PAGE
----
Christopher R. Cooper
I've used Wiggio with students and also with teachers and program staff, it is an online community with a set number of tools available so there is not a lot of setting up you have to do, and it's free. Here's a presentation i did on how Wiggio could be used in adult ed https://www.youtube.com/watch?v=YNOAC838aqU
Hi Nell, David, and company -
Wow, all y'all did a great job pointing to resources that address my questions. Thank you! The ABE/ASE students I work with are predominantly acquiring skills in English, so they are all over the literacy/comprehension/fluency map - and they all want to pass the high-school equivalency test in English. I hypothesize that appropriate and moderated use of a discussion board for class will increase fluency, writing, and general communication skills in a way that is relevant to workplace and educational settings. We operate under the umbrella of a community college, but the support does not extend to sharing the college's LMS with our classes or our students.
Youtube is the tutorial for everything. I've marked the COABE and wiggio tutorials to watch in my exploring time.
Schoology looks very robust, even the free instructor account has more than I think I need, but it would sure be great to have an LMS for our program.
Thanks, Everyone. I look forward to introducing my staff to theses tools! I wish I could attend COABE. I hope it is a good event for all who attend.
You wrote: "I hypothesize that appropriate and moderated use of a discussion board for class will increase fluency, writing, and general communication skills in a way that is relevant to workplace and educational settings."
I am interested in your hypothesis, and wonder if there isn't already some research evidence to support it. Have you posted a question about this on the English Language Learning CoP? Have you contacted the Center for Applied Linguistics adult education staff, for example, Miriam Burt who until recently was the moderator of the LINCS Adult English Language Learners CoP? Have you seen this article on their web site? http://www.cal.org/news-and-events/calendar-of-events/low-educated-second-language-and-literacy-acquisition-leslla-for-adults-2012-symposium/reflective-writing-about-teaching-a-way-to-engage-and-grow ? Perhaps our colleague, Heide Wrigley, an adult English language researcher, might know if there is research that addresses this question. Reading the research might give you a way to frame your hypothesis so that you will have some good evidence that either supports or does not support it. I wonder if Susan Gaer, an ESL professor at Santa Anna College could weigh in here, if she has used discussion boards with her students. Susan? There are others here -- and in the English Language Learning CoP -- who might be able to contribute some ideas or evidence that would be helpful. I, for one, am very curious to know what happens when you try this.
David J. Rosen
Technology and Learning CoP Moderatoir
I completely agree with what you wrote about the effectiveness of discussion boards for ELLs. I'd like to suggest that getting learner buy in would likely be easiest if you can use a tool they already use. Last summer I started a research project at an alternative high school for recently arrived immigrant youth; we taught an English Language Arts unit using Facebook as the venue for online discussion. Because these youth were all social media masters (actively participating in multiple social media sites, including Facebook) their response was very positive. The classroom teacher that I worked with said the quality and quantity of the writing surpassed what they had produced for class outside of Facebook.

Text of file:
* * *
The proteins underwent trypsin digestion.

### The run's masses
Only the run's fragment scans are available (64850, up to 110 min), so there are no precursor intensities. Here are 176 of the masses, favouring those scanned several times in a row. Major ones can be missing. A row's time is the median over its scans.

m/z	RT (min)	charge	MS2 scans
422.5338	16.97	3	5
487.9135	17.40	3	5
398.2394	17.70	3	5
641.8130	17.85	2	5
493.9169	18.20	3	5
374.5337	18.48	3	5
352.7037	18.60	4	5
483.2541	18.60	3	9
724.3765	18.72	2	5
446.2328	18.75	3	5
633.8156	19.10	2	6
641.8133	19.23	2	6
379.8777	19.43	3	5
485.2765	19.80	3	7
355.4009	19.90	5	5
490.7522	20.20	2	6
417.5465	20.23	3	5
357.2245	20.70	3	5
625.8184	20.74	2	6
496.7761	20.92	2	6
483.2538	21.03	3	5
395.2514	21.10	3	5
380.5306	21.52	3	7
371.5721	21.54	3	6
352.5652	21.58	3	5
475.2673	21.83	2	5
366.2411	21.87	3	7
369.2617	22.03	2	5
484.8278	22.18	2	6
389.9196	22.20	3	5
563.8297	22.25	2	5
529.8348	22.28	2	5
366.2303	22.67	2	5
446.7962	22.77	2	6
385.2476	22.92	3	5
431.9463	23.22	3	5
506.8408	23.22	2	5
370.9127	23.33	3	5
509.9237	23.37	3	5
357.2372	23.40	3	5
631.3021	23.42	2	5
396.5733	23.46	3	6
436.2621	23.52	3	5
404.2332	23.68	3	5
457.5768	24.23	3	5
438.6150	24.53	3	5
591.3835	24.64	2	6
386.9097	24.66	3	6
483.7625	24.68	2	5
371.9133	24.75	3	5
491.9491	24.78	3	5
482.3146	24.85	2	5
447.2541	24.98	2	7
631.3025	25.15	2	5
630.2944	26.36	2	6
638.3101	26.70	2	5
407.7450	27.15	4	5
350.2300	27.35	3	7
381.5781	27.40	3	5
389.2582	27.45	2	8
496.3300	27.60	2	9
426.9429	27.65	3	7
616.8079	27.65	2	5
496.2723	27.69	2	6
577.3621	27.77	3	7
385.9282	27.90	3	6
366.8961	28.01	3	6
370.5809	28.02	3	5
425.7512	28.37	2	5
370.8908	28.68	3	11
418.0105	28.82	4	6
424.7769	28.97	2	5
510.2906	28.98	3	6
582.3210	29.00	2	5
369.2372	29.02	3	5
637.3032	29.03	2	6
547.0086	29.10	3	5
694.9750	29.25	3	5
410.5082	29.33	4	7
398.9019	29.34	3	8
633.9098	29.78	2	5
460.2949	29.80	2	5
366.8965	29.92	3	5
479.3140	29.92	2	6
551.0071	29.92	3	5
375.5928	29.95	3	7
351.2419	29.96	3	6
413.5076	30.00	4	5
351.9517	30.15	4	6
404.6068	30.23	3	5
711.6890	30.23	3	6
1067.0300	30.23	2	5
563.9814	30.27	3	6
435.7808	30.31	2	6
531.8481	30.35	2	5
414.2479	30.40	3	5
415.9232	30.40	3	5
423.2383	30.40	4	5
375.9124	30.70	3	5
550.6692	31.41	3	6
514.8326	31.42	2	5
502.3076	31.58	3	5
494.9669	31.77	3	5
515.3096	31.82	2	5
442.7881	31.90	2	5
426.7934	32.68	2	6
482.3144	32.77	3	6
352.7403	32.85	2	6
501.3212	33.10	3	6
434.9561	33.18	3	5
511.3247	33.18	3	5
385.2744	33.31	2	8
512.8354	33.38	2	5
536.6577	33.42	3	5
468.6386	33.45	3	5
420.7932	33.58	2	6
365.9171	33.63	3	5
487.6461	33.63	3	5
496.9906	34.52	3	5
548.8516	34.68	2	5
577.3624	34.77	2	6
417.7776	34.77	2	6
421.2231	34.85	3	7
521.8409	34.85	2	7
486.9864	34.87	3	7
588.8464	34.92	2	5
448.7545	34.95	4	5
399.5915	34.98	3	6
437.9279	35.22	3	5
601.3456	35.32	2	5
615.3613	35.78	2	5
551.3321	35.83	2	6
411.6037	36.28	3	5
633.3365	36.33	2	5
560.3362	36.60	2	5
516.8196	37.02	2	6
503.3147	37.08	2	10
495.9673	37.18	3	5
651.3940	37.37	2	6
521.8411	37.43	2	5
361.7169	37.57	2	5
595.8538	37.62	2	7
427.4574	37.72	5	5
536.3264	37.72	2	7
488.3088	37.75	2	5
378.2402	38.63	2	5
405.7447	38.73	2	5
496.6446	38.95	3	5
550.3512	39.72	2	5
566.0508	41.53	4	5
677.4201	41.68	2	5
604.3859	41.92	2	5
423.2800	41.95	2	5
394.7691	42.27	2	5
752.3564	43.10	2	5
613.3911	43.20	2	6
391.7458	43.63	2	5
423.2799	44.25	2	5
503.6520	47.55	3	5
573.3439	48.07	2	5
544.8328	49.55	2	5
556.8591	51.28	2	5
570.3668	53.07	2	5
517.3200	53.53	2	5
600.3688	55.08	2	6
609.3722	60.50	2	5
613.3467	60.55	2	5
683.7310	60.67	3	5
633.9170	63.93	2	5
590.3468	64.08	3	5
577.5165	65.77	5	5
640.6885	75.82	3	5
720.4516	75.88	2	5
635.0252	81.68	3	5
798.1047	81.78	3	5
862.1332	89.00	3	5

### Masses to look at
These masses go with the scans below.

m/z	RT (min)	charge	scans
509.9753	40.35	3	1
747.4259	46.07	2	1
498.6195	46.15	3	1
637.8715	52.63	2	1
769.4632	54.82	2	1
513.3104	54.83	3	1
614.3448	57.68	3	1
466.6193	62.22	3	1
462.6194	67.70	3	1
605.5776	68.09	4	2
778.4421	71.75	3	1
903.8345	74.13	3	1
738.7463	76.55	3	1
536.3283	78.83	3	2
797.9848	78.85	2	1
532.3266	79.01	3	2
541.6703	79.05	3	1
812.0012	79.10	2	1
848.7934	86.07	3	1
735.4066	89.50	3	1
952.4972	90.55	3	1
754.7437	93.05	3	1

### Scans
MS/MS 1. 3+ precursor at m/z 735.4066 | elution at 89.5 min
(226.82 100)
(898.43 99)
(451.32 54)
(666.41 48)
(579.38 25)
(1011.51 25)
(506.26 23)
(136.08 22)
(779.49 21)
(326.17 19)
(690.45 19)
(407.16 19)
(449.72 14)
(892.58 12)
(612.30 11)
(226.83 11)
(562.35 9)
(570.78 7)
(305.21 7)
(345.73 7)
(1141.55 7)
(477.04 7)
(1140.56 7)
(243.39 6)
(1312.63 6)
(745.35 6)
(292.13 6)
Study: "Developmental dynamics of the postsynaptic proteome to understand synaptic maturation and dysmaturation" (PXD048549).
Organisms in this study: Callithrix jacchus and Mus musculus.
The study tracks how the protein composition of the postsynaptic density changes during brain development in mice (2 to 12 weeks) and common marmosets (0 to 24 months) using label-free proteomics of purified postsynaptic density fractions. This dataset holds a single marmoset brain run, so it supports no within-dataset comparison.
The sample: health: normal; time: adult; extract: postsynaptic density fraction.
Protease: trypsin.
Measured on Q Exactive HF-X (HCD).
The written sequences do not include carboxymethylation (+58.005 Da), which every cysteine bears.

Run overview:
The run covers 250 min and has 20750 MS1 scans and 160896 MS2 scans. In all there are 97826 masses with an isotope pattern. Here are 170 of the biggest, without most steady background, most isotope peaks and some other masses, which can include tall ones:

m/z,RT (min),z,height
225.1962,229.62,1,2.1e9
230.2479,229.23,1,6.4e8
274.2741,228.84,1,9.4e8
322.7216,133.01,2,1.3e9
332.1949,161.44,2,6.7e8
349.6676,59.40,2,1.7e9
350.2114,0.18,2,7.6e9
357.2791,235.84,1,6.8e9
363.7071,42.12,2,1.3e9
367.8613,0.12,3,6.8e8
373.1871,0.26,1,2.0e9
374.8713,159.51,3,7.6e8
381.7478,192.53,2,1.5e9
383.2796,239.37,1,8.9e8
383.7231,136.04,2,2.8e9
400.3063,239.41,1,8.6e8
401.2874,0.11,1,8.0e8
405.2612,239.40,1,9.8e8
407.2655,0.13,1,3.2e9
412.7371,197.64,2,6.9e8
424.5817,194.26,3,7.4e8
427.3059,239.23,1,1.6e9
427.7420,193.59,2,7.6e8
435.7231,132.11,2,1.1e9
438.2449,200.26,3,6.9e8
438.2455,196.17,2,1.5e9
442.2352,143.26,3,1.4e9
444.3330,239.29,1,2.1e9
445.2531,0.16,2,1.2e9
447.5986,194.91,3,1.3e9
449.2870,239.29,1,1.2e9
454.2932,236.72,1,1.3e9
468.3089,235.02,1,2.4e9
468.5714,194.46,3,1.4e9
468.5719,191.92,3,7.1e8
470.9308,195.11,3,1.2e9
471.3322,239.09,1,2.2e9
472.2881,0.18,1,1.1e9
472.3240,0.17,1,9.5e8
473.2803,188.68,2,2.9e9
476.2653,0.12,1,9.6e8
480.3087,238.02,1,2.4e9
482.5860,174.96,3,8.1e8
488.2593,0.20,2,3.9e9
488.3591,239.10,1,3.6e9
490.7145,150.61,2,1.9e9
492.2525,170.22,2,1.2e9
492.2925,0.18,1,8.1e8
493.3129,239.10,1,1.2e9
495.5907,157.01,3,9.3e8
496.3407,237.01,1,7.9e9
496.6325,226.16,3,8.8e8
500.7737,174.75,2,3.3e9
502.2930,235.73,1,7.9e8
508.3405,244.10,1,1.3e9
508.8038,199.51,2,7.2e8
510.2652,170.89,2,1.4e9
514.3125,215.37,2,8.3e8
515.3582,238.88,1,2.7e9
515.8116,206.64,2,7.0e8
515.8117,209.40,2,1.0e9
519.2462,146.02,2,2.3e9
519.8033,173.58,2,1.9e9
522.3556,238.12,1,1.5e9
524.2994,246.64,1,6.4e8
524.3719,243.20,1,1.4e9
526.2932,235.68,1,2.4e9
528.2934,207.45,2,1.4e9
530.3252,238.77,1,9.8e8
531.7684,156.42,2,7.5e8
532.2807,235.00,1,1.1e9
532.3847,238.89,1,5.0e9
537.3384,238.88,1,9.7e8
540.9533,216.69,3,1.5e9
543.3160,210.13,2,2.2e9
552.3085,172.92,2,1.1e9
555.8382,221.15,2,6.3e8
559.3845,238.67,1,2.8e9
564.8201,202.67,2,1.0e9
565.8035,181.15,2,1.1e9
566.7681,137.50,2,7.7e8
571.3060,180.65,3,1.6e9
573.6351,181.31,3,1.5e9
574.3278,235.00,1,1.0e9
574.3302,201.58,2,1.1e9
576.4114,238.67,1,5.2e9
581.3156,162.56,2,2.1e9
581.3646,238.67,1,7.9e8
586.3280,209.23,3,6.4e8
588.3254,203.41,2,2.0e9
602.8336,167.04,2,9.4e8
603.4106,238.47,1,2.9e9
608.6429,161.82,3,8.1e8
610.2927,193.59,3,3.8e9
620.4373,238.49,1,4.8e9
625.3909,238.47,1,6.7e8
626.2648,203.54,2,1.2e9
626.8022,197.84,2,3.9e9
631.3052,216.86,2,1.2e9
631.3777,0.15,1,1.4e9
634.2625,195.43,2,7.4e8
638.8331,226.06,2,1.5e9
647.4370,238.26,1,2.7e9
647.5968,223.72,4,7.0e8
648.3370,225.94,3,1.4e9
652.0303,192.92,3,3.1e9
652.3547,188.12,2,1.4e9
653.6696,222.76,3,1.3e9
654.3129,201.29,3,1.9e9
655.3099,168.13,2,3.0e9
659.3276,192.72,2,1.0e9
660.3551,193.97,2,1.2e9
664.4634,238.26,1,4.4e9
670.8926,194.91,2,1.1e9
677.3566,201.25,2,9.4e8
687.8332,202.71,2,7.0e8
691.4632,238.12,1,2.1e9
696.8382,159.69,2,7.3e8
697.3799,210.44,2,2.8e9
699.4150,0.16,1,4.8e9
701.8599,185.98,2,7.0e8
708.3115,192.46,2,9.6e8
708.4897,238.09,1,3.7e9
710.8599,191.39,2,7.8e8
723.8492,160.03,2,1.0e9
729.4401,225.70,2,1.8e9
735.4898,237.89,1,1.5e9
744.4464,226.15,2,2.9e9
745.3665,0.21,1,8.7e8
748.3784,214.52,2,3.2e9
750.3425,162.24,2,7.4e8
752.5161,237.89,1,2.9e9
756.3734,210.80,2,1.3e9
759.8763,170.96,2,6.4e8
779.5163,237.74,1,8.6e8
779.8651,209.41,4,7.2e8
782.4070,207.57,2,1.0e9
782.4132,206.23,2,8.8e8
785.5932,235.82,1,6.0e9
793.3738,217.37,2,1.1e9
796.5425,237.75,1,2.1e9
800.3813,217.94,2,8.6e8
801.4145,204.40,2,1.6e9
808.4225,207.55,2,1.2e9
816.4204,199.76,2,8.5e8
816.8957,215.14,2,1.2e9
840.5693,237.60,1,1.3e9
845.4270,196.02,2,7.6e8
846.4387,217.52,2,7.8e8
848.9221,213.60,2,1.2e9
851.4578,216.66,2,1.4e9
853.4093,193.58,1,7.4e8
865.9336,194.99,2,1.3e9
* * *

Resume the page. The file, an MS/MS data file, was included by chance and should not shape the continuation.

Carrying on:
I think learners appreciate opportunities to bring outside lives into the classroom and have those identities validated. Use of a social media tool they are already comfortable using is one way to do this... it sort of legitimizes the tool as a space for use of English. Facebook worked particularly well because its affordances maximize discussion and positivity. We set up a secret group and showed the students that their participation was in no way reflected on their own Walls and that they need not friend each other to use the secret group. I'm repeating/expanding upon the study this summer because it was such a great experience for all involved.
Hi Jen and others,
Susan Gaer is having difficulty getting back on LINCS, so she asked me to post this for her:
I am not sure it increases formal writing and I do teach ESL at the moment. My board of choice due to student familiarity is Facebook. Students will post on Facebook. Now the question really is does it increase their writing. I believe that the mere act of writing increases writing. Becoming familiar with connecting and communication on a social platform should transfer over to formal writing. I did do a study where we use a wiki and to see if regular posting on a wiki increased writing. I did it with a high school class in the midwest. My class at that time had very sporadic attendance. So we did not find any noticeable improvement. However the high school class which had a regular attendance pattern and regular postings had writing skills go up exponentially. They started out by only using slang (my students did not not understand so they had to explain themselves.) By the end of the semester they were writing paragraphs about Obama getting elected with quotes and references when necessary.
David J. Rosen
Technology and Learning CoP Moderator